Connect with us


FIFA refloats idea of using algorithms to determine transfer fees

FIFA has reignited the debate on reforming the multi-billion dollar football transfer market by proposing the use of algorithms to set player transfer fees. 

At the annual law conference in Tokyo, FIFA president Gianni Infantino called for discussions on estimating the fair value of transfer fees through an algorithm.

This move is aimed at increasing transparency and fairness.

“Now more than ever it is fundamental for us to talk about these and other topics,” Infantino said (via The Spec).

“For example, to discuss about the possibility to use an algorithm to estimate the fair value of transfer fees in order to increase transparency in the transfer system and help the football stakeholders.”

This suggestion is not new but raises concerns. Clubs fear having their negotiating power limited. 

There are also legal hurdles to overcome with potential clashes against European Union competition law, as evident in the European Super League case.

FIFA’s interest in algorithm-based pricing dates back to 2017, with the establishment of a dedicated transfer task force.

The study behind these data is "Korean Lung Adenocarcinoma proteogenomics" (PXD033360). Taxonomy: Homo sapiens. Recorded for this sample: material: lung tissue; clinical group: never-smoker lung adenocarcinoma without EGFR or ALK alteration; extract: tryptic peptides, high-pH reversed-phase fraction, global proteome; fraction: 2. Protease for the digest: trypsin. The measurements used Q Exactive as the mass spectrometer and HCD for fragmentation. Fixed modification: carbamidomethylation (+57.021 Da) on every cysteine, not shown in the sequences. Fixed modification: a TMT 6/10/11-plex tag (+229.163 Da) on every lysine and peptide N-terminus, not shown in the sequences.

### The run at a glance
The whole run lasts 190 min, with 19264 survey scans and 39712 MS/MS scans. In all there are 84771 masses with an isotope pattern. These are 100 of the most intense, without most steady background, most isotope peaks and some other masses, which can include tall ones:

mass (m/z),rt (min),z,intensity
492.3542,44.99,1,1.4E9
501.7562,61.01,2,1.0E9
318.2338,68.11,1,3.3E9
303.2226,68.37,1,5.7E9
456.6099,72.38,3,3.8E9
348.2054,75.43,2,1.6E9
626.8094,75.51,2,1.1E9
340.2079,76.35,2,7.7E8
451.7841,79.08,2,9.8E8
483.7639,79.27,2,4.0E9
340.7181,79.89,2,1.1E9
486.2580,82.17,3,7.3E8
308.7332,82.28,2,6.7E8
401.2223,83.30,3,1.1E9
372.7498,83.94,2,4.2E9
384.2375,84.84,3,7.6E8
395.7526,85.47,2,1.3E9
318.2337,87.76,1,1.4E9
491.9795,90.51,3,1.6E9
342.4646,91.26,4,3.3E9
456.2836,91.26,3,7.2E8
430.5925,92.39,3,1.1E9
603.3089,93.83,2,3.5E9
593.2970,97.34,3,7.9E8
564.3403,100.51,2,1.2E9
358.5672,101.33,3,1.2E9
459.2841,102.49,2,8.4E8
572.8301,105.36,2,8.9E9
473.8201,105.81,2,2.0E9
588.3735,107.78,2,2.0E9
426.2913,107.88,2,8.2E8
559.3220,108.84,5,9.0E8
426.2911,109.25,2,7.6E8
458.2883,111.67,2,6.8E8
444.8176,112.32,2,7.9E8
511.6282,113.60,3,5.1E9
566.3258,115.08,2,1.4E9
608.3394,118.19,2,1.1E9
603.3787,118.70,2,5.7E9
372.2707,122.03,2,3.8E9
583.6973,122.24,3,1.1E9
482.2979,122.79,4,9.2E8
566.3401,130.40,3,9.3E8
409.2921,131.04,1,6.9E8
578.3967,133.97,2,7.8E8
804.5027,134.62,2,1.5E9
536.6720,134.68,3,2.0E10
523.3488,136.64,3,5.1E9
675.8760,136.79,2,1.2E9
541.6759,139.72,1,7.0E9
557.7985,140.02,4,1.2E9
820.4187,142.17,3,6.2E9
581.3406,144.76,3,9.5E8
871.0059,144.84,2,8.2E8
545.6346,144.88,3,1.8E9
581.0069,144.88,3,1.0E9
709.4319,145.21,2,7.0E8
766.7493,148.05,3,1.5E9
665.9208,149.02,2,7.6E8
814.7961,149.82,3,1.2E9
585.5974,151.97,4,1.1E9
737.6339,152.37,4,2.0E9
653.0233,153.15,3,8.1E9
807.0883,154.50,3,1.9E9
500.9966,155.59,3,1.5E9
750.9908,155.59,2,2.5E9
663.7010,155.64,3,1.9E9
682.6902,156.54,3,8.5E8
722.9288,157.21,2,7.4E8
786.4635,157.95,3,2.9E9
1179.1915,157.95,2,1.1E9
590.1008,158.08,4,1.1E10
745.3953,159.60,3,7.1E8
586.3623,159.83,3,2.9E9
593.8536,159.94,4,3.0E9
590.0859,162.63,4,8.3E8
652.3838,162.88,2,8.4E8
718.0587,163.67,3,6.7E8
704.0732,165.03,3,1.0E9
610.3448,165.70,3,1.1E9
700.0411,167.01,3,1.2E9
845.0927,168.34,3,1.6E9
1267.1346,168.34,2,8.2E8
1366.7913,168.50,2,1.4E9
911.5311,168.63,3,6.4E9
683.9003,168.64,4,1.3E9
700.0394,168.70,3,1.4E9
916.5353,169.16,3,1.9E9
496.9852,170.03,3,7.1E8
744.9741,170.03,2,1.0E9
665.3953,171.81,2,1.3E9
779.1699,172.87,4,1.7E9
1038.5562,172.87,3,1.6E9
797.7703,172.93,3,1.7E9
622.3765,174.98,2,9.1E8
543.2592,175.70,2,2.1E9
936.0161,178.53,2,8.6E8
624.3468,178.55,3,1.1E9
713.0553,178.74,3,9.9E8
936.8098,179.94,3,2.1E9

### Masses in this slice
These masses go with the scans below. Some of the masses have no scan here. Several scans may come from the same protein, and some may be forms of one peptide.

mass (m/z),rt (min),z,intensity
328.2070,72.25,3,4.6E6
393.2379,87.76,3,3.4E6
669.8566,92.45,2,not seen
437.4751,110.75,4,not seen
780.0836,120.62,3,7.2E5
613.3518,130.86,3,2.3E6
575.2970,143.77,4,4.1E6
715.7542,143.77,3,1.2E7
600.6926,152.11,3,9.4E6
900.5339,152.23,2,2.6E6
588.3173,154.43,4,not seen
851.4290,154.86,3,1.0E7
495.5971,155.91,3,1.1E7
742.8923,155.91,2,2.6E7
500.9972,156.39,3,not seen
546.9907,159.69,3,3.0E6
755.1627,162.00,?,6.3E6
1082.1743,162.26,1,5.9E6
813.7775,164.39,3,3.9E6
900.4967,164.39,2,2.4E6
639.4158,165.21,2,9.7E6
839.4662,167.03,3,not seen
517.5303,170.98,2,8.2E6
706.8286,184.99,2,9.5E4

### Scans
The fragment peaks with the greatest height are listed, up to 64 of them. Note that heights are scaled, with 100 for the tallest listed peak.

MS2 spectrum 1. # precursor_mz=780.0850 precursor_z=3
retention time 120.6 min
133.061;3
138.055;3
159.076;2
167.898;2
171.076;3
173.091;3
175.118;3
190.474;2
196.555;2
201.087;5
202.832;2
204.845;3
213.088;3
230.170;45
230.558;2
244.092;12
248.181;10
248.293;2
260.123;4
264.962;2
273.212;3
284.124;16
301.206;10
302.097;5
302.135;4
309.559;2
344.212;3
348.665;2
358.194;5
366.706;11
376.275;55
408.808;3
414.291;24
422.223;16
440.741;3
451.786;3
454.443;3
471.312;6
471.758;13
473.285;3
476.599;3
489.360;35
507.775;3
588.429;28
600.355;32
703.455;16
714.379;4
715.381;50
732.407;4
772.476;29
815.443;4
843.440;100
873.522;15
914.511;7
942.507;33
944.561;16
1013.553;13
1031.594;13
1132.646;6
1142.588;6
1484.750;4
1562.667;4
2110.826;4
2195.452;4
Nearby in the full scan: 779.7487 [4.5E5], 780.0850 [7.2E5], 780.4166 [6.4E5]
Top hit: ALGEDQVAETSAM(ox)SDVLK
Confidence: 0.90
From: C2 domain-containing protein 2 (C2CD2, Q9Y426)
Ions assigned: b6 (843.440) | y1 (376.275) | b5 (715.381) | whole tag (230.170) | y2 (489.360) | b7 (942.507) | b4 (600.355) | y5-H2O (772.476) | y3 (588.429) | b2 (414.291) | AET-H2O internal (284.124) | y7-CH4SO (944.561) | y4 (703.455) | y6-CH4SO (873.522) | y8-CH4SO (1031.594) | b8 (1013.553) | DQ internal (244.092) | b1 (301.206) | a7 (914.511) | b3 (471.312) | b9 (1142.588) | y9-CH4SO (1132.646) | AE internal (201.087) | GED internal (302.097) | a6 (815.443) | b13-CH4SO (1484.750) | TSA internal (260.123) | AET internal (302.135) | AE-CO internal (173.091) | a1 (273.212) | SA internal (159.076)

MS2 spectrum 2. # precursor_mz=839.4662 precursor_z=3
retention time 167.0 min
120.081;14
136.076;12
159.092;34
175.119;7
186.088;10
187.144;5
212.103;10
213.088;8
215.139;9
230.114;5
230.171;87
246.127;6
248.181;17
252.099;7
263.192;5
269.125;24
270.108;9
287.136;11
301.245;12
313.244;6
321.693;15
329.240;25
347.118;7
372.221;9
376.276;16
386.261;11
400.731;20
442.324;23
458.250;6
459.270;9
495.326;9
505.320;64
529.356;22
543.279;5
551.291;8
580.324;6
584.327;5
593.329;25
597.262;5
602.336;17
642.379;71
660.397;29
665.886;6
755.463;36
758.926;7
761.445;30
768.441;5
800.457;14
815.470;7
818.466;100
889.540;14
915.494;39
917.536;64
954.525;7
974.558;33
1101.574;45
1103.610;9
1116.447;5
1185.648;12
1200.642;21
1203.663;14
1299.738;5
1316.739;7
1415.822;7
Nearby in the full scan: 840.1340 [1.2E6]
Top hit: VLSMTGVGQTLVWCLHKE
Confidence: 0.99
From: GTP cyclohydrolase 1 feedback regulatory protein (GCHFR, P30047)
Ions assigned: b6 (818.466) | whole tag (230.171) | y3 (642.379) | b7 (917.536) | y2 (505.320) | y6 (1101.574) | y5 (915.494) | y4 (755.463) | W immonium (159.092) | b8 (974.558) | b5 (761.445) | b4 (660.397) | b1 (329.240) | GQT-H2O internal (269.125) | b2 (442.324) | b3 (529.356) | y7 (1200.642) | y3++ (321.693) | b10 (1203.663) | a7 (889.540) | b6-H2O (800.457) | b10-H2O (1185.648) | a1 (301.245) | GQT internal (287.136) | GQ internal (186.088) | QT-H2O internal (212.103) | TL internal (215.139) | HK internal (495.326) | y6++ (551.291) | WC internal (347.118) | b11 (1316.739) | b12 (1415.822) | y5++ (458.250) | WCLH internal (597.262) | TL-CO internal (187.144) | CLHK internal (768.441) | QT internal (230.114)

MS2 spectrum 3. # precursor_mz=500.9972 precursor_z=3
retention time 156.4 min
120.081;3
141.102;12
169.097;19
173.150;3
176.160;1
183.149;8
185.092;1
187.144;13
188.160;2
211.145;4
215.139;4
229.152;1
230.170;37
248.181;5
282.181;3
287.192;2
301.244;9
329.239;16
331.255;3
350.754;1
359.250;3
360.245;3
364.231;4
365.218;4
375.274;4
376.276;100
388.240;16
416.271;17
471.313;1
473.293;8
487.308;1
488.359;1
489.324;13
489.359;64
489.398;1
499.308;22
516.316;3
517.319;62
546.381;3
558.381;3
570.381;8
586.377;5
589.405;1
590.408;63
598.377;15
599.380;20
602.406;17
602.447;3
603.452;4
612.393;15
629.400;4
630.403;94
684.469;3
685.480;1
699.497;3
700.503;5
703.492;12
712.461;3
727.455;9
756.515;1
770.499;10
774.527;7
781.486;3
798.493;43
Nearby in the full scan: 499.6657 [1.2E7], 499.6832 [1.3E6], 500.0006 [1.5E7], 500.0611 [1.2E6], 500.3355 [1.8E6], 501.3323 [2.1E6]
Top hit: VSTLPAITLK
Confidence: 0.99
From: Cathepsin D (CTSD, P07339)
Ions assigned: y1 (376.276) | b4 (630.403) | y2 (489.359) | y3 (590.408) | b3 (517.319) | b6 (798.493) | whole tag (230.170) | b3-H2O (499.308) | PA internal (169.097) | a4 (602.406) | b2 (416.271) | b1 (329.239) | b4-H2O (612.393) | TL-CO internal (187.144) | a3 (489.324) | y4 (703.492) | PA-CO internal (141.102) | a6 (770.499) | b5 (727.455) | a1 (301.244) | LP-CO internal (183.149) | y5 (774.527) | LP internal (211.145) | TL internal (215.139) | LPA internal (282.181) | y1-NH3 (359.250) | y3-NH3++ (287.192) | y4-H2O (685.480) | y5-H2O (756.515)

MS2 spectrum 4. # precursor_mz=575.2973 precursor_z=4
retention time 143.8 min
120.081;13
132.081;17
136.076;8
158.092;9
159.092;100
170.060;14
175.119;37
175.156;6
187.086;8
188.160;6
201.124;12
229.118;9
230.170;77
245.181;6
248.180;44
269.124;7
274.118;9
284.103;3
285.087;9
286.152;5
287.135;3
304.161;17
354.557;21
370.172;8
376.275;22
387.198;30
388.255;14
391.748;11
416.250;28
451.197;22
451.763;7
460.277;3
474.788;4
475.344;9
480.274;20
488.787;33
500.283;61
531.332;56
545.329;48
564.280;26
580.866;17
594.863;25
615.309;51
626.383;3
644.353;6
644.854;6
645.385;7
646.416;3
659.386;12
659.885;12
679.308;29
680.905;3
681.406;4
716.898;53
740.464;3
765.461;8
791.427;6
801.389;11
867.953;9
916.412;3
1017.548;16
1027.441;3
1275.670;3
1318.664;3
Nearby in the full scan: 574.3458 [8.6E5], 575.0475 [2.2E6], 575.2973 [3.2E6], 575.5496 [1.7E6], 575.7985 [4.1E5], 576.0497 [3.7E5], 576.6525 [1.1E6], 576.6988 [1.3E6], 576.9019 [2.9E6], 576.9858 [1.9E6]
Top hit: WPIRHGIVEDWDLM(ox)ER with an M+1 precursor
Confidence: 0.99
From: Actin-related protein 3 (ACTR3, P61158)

However, no concrete proposal materialised. There have since been multiple record-breaking transfers, with Chelsea shelling out over £200 million to sign Moises Caicedo and Enzo Fernandez.

Paris Saint-Germain’s record-breaking transfers of Neymar (€222m) and Kylian Mbappe (€180m) highlight the exorbitant sums involved in transfers and the need for potential regulation.

Interestingly, FIFA has supported a transfer value algorithm project at the University of Neuchatel since 2010. 

This algorithm has assigned values of over €250m to players such as Real Madrid’s Jude Bellingham and Manchester City’s Erling Braut Haaland, which is higher than estimates from industry website Transfermarkt. 

This discrepancy demonstrates the potential challenges in defining and implementing a universally accepted valuation method.

The idea of transparency through algorithms is alluring, but the challenges are too many. Club autonomy, legal compliance and the accuracy and fairness of the algorithm itself are significant hurdles. 

The debate will be heated, with stakeholders across the footballing world having their say. 

More in FIFA